ADC Ticketing 101

LARA FERRIS breaks down the price hike at the ADC.

ADC Cambridge Theatre Corpus Playroom inflation price hike price increase prices ticketing tickets

It emerged a couple of days ago that the ADC have raised their ticket prices for all Corpus and ADC shows by £1 for students, and £2 for adults.

This means that, for the average student, looking for a cultural night out, or wanting to support a friend who is treading the boards at the ADC, tickets will now cost £9 (and for some shows in the higher price-band, such as this week’s The Tempest, tickets will cost £11).

Obviously, as students, none of us have much money, and any spare pounds we find in our wallets are likely to be put towards a Nero coffee, or bar of chocolate and packet of cigarettes from Kings Parade – or an extra drink at the ADC Bar. Paying extra money to see the play itself seems like an unnecessary expense, like we’re being extravagantly cultural, when we really should be in the library. Although we are only talking about £1 here, it’s annoying to feel like we’re being squeezed for cash, however small the cost involved.

HOWEVER. This £1 price hike (or £2 if you are an adult), when you look the financial situation of the last couple of years, is justified by the increase in both inflation and VAT, for which you should be complaining to the government, not ADC staff. Manager Flo Carr said ‘the £1 increase only just covers inflation: while our ticket prices have stayed the same in the period of 2010 to 2014, our expenditure has increased as the companies who we buy goods from increase their prices with inflation.’ And so the ADC has to increases their prices in order to keep up.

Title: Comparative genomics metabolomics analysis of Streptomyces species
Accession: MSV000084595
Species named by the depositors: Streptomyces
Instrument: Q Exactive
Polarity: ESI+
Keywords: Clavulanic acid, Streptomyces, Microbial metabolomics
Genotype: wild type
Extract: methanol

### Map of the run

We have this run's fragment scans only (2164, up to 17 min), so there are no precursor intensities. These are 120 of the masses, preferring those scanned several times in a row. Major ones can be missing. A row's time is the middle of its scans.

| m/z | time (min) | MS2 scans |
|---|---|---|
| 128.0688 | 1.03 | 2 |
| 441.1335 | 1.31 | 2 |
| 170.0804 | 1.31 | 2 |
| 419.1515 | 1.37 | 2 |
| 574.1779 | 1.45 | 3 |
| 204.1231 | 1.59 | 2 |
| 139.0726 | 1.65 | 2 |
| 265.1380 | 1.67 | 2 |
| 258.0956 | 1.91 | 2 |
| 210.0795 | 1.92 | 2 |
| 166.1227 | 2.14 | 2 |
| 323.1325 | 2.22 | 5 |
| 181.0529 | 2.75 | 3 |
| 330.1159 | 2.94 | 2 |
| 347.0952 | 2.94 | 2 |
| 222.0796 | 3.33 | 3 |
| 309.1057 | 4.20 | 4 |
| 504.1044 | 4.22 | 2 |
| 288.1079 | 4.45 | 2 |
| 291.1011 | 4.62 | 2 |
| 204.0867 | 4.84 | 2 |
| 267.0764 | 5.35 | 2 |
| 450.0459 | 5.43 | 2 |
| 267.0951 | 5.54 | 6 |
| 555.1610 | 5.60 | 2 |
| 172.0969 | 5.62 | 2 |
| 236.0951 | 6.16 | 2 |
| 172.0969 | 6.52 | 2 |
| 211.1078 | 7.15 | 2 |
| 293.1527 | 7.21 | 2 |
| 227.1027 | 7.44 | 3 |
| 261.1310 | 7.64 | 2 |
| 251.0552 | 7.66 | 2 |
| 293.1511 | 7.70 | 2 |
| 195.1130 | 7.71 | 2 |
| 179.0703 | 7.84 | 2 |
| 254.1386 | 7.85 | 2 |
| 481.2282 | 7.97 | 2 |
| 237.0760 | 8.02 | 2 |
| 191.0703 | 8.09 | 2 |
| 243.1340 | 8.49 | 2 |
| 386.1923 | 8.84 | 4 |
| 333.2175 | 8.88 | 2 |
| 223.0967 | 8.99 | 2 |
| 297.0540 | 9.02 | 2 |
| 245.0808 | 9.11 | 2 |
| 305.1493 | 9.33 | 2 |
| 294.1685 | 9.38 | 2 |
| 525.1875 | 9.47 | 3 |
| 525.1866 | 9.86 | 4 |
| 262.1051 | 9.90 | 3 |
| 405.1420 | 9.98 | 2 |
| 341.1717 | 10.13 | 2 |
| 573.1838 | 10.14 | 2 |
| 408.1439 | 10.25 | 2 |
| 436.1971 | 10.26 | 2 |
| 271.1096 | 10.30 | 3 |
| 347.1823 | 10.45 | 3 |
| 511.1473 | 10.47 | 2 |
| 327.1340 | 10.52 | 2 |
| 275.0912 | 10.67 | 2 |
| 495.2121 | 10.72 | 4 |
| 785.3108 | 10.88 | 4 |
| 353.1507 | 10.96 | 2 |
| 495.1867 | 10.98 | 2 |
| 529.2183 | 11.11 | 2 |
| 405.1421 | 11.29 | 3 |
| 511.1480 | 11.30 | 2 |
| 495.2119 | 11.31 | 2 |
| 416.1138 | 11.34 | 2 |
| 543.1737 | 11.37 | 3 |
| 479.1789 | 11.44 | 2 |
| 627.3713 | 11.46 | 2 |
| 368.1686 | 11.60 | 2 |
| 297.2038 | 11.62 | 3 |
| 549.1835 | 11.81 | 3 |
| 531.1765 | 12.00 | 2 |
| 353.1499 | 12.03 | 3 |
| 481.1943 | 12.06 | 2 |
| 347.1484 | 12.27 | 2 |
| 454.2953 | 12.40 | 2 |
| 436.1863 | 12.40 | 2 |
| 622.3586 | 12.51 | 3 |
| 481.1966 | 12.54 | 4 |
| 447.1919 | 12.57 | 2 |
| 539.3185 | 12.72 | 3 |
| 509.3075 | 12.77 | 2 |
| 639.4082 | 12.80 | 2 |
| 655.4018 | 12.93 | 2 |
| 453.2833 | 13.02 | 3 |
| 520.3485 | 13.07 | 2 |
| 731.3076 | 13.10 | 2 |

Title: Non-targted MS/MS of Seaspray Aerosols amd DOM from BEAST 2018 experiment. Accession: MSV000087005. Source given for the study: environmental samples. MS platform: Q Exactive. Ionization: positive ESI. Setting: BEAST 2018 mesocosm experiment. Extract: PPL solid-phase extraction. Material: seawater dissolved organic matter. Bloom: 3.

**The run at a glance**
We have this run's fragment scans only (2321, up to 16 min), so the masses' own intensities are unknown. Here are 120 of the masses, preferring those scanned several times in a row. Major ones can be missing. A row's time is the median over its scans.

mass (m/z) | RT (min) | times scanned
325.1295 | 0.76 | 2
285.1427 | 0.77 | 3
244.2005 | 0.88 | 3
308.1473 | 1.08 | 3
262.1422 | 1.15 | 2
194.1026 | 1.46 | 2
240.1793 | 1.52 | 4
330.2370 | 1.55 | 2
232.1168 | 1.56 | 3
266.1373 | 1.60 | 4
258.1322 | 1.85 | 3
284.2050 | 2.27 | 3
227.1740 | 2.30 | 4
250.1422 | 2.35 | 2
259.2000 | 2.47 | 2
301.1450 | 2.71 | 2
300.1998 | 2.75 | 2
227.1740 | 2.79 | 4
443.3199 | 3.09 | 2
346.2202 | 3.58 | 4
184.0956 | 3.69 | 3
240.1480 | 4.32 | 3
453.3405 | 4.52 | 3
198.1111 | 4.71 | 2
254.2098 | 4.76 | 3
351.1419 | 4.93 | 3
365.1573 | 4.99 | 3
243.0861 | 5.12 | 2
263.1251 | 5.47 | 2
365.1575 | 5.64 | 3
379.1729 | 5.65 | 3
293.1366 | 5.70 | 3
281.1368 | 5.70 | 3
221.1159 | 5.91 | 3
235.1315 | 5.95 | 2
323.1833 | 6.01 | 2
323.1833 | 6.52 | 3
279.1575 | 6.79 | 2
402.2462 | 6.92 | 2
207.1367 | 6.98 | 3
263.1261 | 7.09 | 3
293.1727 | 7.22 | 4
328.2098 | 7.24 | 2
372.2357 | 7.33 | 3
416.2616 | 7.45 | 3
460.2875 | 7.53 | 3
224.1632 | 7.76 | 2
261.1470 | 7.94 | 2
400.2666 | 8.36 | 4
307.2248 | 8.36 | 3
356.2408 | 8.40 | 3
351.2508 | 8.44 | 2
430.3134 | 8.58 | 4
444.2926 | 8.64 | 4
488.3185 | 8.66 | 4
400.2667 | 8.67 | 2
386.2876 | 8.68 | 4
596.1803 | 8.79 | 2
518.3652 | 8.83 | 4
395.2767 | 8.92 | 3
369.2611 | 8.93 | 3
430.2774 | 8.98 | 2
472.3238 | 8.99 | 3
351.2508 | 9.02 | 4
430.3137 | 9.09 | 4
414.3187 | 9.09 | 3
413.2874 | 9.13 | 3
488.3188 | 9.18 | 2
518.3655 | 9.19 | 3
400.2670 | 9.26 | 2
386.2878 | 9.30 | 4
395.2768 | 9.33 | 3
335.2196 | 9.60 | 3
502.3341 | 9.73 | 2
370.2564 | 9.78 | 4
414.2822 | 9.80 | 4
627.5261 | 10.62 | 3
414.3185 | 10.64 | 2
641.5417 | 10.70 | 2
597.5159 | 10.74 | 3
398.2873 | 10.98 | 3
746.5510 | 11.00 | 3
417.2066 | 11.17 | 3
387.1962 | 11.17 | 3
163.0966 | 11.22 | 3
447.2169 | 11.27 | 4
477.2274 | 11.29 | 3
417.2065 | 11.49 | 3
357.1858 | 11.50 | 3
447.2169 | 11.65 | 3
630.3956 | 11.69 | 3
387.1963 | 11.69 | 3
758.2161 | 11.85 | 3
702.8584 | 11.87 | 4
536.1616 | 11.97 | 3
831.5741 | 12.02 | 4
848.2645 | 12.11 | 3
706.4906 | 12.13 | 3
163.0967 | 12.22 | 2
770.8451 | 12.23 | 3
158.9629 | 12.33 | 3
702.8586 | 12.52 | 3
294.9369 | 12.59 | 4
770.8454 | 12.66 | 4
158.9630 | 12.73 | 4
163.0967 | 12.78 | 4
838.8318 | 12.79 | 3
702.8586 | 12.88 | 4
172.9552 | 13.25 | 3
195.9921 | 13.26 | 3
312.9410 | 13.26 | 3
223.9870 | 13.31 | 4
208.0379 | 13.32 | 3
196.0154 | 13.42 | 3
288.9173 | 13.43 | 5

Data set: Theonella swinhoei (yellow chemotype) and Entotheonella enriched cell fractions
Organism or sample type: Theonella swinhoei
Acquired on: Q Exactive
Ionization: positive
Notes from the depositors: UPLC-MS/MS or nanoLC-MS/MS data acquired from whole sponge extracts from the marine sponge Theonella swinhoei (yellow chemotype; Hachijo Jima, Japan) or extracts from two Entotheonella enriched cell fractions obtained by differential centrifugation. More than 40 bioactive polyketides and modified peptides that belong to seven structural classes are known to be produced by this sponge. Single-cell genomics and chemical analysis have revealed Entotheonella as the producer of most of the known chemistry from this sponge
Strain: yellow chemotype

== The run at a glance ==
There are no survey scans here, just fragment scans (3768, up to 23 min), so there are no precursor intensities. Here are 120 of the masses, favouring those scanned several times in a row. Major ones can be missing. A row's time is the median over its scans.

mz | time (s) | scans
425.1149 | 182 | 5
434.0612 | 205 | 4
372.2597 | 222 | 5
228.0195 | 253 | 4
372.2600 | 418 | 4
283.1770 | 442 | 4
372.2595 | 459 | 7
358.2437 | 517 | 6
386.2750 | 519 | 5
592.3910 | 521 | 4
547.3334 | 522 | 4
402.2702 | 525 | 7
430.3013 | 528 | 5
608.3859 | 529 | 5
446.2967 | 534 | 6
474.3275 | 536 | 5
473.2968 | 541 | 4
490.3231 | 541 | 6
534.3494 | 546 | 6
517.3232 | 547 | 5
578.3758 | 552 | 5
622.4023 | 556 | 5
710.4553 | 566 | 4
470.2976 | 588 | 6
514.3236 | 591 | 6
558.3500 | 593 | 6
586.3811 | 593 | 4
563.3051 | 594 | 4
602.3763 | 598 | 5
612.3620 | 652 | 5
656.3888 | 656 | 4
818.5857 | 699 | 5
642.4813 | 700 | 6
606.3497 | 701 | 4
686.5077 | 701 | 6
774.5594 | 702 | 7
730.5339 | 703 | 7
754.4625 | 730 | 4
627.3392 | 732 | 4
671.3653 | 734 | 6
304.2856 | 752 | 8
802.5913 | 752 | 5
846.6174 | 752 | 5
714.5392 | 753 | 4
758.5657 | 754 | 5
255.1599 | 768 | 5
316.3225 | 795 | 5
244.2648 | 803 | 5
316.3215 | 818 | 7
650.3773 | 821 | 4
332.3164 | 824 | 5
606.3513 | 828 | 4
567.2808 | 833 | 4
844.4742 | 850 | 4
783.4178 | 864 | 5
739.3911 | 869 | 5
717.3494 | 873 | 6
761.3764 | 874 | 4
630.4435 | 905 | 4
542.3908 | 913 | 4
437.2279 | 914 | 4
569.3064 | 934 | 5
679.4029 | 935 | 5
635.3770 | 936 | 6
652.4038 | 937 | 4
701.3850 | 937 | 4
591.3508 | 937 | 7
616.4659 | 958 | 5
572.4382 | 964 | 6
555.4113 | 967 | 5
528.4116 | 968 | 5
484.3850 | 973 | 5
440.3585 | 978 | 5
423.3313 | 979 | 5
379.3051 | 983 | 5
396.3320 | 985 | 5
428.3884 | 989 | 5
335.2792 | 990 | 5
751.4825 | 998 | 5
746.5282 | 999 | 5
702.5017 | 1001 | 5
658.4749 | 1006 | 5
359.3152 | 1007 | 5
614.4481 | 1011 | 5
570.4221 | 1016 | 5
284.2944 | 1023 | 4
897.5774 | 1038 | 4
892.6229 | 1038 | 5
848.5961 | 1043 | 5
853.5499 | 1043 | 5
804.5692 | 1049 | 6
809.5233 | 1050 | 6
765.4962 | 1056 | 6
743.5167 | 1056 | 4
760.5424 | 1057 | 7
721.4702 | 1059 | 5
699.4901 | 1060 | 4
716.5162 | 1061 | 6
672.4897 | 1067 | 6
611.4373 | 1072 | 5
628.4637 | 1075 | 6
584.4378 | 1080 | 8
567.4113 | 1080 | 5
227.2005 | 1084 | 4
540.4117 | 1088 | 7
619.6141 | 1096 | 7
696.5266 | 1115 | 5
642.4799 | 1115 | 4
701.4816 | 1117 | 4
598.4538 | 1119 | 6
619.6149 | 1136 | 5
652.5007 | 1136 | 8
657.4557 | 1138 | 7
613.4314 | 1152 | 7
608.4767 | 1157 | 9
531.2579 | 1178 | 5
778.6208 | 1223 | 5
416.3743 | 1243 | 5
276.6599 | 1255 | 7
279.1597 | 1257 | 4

credit: Andrew Dunn    A D-Cent reason to pay extra?

(credit: Andrew Dunn)       A D-Cent reason to pay extra for your ticket?

The widening gap between income and expenditure is clear from last year’s accounts, where the ADC operated at a £6000 loss. According to Flo, this deficit came from ‘price rises in various areas of expenditure such as utilities, the introduction of the University’s Indirect Cost Contribution charge and increased staff costs since taking on the management of the Corpus Playroom.’ The ADC Theatre, for those of you who don’t know, is a department of the University of Cambridge, but it isn’t subsidised by the university. Its aim is to break even every year, and, as Flo says ‘the Theatre obviously cannot run on a deficit.’

Likewise, CUADC, the University’s largest funding body and the resident drama society of the ADC Theatre, which provides money for several main shows a year, and supports student trips up to Edinburgh, ‘has a financial policy of aiming to break even each year after inflation is taken into account’ as the President David Stansby told us. Box office takings are split between the Theatre and the funding body (whether it’s CUADC, Dryden, Pembroke Players or whoever) – and so any increase is going to help maintain quality theatre across the board.

The Theatre’s biggest fear is that the increase will put people off going to see plays, and supporting the hard work and effort that so many people put into making these impressive amateur productions happen. Cambridge has an incredibly vibrant theatre scene, with more plays on per term than most other universities, and also most drama schools, which is something we often take for granted.

The ADC Theatre itself is incredibly well-equipped venue, able to support all manner of wild ideas and technical adventures. Just think of the spaceship of last term’s Little Eagles, or the massive boat in The Tempest, or even the Chekhov fortnight of last year which had the audience sitting on the stage. It would be a real shame if the quality of our student theatre scene was compromised because people’s unwillingness to pay an extra pound for a ticket.

And if you want to pay less to see a show? Write a review for The Tab and we’ll get you in for free!